May 15, 2023
Adam Brown, the course instructor of POLI 325, recently took his Politics of Public Lands class down to the Moab area to see dinosaur tracks, petroglyphs, national parks, national monuments, and land owned by the Bureau of Land Management.
Politics of Wilderness, National Parks, and Public Land Management (POLI 325) is an environmental politics course focused on public land management that includes experiential field trips throughout the semester.
Students studied and observed the different methods various agencies have used to manage landmarks. In a discussion in class, students commented on their insights.
“Having classes with a hands-on approach allows me to maintain the information that's taught, stay attentive, and apply the material I learn to the real world,” says Dallin Hoyt, a political science major from Wyoming. He continues, “POLI 325 was an eye-opening class because it is exactly what education should look like.”
Amy Kurtzweil, a junior from Kentucky studying political science, shared, “This trip was helpful in getting an understanding of the bureaucratic process and what it looks like to create and pass policy and legislation,” says Kurtzweil.
While looking at the policies, students discussed possible solutions that would provide ways for tourists to enjoy public sites while also protecting the land and historical monuments from vandalism and environmental disruption.
Elisabeth Currit, a senior studying environmental science and sustainability, shared her perspective on the issue of air pollution in the parks: “Because of the great number of people visiting and driving all in one area like through Zion Canyon to the main area of arches, air quality, especially with ozone, is usually very poor.” Other issues that stem from over-tourism create less enjoyment due to overcrowding, animals developing food attraction behavior, and harm to natural habitats.
One productive solution to the issue of overcrowding was Arches’ new timed entry system.
“You didn't have to apply for a permit. You didn't have to pay anything. You just had to go online before your visit to the park and reserve your time slot there.” Continues Currit, “This was really effective in regulating the number of people that came in and also made people more mindful in planning their visits.”
Students found that each park came with its unique challenges and possibilities in land management. “There definitely isn't a one size fits all solution,” says Kurtzweil. “I think the biggest takeaway is that you have to look at the exact site, the audience, and the purpose of the land to decide how best to manage it.”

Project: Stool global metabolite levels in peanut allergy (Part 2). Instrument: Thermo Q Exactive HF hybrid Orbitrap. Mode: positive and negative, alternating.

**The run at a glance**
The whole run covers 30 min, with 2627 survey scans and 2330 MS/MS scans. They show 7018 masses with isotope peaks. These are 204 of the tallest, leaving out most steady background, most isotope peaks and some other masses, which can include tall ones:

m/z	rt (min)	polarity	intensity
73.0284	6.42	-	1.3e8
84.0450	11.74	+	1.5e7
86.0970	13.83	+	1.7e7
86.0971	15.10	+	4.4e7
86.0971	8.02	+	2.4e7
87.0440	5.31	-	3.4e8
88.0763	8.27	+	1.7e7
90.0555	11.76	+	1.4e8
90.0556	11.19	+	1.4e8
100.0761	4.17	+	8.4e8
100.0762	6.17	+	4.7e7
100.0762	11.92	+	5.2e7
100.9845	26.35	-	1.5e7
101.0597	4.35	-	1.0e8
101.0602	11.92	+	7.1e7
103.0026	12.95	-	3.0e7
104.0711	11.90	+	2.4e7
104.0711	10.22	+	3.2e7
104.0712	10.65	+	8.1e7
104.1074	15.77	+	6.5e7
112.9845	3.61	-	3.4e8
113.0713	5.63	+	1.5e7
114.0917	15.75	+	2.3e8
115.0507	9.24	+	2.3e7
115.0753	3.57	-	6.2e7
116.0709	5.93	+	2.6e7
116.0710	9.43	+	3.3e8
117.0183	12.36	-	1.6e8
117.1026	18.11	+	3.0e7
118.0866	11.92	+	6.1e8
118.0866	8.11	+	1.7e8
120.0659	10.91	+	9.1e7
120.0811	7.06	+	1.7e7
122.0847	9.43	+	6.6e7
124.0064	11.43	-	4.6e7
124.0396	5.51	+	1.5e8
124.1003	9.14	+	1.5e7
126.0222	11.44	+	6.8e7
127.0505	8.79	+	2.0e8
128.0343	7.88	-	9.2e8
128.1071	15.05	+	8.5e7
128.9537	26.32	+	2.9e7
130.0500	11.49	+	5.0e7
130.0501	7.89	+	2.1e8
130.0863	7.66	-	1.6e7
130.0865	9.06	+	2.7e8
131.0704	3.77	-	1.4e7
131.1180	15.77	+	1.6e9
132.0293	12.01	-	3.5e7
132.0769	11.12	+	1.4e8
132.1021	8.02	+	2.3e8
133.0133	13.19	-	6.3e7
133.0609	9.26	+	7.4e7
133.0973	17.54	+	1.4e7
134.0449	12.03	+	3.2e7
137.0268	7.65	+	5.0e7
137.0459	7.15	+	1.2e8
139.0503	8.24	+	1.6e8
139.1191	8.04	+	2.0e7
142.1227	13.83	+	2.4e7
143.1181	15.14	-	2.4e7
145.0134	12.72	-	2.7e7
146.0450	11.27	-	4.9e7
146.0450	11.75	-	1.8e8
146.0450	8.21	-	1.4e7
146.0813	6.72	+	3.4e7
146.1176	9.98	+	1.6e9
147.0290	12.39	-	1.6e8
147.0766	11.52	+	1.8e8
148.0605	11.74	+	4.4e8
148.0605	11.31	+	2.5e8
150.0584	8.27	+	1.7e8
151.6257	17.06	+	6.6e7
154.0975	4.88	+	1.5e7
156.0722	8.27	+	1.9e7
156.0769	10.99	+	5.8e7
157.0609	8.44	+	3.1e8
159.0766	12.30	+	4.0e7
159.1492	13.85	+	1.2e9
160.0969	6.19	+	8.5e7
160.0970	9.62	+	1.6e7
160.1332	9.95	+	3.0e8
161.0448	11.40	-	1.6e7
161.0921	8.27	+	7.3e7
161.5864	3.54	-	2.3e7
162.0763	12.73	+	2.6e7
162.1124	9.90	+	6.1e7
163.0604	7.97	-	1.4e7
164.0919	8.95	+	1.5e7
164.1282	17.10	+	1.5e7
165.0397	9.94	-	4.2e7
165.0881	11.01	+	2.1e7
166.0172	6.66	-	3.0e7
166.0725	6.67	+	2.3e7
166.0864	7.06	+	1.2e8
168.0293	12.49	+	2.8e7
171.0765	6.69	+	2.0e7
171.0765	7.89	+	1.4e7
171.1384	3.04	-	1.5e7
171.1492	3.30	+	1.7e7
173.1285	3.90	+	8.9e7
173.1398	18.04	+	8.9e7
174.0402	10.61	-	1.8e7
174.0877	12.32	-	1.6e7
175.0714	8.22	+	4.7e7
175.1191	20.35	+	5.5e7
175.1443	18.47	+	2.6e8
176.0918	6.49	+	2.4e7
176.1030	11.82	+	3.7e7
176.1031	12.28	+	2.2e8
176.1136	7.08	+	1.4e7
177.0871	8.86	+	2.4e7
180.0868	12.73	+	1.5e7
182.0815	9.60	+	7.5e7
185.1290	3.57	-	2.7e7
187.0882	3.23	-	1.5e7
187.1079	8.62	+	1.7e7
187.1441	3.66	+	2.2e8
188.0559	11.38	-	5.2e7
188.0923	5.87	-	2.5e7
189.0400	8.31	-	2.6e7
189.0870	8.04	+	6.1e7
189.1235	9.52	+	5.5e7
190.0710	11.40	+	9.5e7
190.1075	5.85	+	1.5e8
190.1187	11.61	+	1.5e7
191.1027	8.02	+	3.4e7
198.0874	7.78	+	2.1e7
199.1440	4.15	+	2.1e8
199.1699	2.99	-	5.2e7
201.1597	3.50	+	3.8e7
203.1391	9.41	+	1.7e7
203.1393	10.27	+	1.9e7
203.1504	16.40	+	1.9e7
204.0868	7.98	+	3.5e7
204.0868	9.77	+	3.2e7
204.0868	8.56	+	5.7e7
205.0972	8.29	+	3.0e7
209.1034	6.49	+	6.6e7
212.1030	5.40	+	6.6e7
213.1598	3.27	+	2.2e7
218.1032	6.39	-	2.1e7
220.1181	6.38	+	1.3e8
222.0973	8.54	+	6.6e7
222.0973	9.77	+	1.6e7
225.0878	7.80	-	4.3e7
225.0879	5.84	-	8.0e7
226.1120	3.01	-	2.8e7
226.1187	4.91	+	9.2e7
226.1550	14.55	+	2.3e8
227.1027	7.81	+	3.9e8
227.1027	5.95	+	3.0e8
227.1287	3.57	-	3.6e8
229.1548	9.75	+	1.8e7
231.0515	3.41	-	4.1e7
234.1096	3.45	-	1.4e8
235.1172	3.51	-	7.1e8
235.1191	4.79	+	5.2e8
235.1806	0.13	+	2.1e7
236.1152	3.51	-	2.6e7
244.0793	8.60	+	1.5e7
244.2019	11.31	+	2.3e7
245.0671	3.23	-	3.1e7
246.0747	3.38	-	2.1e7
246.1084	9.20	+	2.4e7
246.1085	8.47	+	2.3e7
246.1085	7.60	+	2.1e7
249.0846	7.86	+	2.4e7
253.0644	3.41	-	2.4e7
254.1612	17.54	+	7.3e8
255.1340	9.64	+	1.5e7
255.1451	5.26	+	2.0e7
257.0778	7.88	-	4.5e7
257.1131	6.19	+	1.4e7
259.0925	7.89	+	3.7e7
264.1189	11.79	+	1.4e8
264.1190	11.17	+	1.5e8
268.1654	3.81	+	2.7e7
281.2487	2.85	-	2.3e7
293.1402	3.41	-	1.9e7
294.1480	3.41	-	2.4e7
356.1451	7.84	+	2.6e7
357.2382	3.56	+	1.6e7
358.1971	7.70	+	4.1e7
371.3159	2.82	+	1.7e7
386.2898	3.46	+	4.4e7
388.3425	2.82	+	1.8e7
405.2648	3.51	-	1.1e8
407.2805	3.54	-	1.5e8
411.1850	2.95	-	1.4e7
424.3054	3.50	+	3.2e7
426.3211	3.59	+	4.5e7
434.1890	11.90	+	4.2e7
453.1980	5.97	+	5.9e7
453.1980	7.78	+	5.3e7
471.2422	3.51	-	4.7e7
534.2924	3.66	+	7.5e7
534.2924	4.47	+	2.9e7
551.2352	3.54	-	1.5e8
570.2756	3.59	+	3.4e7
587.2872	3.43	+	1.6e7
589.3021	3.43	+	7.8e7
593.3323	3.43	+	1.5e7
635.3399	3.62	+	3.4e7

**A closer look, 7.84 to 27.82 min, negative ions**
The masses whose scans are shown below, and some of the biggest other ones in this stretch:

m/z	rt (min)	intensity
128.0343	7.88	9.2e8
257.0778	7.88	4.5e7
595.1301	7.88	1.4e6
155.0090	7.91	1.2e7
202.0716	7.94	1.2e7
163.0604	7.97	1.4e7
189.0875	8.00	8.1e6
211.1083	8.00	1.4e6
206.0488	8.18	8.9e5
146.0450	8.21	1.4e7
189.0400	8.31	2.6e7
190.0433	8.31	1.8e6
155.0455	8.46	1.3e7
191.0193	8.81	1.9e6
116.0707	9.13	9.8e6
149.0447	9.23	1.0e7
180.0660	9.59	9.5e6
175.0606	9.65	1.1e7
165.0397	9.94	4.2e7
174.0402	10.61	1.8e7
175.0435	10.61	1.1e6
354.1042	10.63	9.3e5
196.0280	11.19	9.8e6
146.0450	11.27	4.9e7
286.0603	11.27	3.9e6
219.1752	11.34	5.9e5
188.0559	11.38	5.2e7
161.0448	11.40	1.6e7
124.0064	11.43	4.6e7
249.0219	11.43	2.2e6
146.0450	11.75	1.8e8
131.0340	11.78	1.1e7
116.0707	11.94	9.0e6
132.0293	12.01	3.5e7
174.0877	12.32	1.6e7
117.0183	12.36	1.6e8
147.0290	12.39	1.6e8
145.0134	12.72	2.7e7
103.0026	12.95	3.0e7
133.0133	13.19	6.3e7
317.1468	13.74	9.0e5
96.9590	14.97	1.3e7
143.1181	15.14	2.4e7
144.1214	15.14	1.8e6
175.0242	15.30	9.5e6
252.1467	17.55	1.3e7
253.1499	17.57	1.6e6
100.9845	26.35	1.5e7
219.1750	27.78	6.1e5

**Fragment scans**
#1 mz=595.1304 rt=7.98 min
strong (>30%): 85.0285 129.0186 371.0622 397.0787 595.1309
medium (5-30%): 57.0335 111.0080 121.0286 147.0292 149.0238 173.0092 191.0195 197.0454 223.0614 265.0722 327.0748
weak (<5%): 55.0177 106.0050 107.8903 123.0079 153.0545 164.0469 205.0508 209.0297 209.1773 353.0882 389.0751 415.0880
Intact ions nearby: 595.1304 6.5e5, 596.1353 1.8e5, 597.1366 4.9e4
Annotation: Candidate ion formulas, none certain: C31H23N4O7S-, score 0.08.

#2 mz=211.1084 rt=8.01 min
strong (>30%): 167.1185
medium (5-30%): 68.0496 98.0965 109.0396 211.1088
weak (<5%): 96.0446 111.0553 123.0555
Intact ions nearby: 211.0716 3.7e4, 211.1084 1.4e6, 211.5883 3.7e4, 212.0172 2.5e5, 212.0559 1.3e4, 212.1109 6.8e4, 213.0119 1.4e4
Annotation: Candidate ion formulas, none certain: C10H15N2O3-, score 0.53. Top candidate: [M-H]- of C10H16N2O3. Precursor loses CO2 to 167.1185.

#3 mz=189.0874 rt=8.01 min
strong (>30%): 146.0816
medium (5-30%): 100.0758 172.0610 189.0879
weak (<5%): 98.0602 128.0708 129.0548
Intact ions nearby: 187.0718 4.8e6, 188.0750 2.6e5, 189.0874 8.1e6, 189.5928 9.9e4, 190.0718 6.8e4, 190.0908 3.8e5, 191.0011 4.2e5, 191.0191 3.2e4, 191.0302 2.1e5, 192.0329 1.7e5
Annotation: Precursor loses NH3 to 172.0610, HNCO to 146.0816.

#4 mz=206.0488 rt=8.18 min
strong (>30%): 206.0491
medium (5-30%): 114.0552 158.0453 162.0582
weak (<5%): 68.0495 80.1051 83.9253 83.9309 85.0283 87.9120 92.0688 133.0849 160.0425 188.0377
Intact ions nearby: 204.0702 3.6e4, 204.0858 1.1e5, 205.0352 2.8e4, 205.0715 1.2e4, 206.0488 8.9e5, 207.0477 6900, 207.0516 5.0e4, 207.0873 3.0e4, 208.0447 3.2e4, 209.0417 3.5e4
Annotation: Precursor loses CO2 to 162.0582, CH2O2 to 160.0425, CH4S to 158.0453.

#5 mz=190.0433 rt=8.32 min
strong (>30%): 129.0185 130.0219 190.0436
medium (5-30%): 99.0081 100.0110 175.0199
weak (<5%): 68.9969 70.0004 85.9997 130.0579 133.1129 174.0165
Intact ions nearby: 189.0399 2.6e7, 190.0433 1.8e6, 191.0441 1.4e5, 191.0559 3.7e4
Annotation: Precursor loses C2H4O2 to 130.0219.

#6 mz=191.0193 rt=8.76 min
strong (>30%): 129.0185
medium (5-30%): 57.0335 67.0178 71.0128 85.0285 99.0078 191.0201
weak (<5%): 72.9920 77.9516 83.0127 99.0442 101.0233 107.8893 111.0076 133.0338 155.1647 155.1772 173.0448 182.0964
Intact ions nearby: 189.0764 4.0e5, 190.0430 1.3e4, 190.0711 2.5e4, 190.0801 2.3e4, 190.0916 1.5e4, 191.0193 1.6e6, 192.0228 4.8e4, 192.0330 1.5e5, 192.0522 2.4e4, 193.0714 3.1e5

The students shared how Dr. Brown's connection with the students and his passion for his profession, translated to the classroom experience, elevating the class to another level.
Adam Johnson, a senior studying political science, noted how learning about landmark policies has helped him understand how public policy interacts with public interests and public opinion. Says Johnson, “Dr. Brown is a phenomenal teacher. This was an incredible experience for me and other students. I hope the University recognizes that it was money well spent to further the aims and missions of BYU.”
Dallin Hoyt is a senior from Wyoming with a double major in Spanish and Political Science. He finds hands-on experiences to be the best and most important part of education. Post graduation, he aspires to work in diplomacy and foreign service. Dallin is an avid rock climber and skier in the winter.
Amy Kurtzweil is a senior from Louisville, Kentucky studying Political Science. She hopes to work with policy and enjoys learning about the needs of different demographics in the country. Outside of school, she enjoys hiking, traveling, reading, playing tennis, and spending time with friends.
Elisabeth Currit, a senior from Kingsbury, TX, is an environmental science and sustainability major with a minor in international development. She is deeply passionate about a wide range of social and environmental issues, including air pollution, gender equality, environmental justice, and public lands management. While at BYU, she’s had the opportunity to research and write about many of these topics with a wide range of professors and students from various departments. Elisabeth loves to read, spend time outside, and take care of her astounding number of plants (this number is continually growing). After completing her undergraduate degree, she plans to attend grad school and study recreation ecology and public land management.
Adam Johnson grew up in Woodland Hills, Utah, in the foothills of the Wasatch Mountain Range. He is an avid mountain biker, rock climber, and hiker. He is currently a senior at Brigham Young University where he studies political science and international strategy. His emphasis is foreign policy in South East Asia. He is actively involved in environmental law research at the J. Reuben Clark Law School and previously held the position of President of the BYU Honors Program Leadership Council. He also has experience in the non-profit sector, leading and participating in start-ups that focus on social impacts in education and the environment.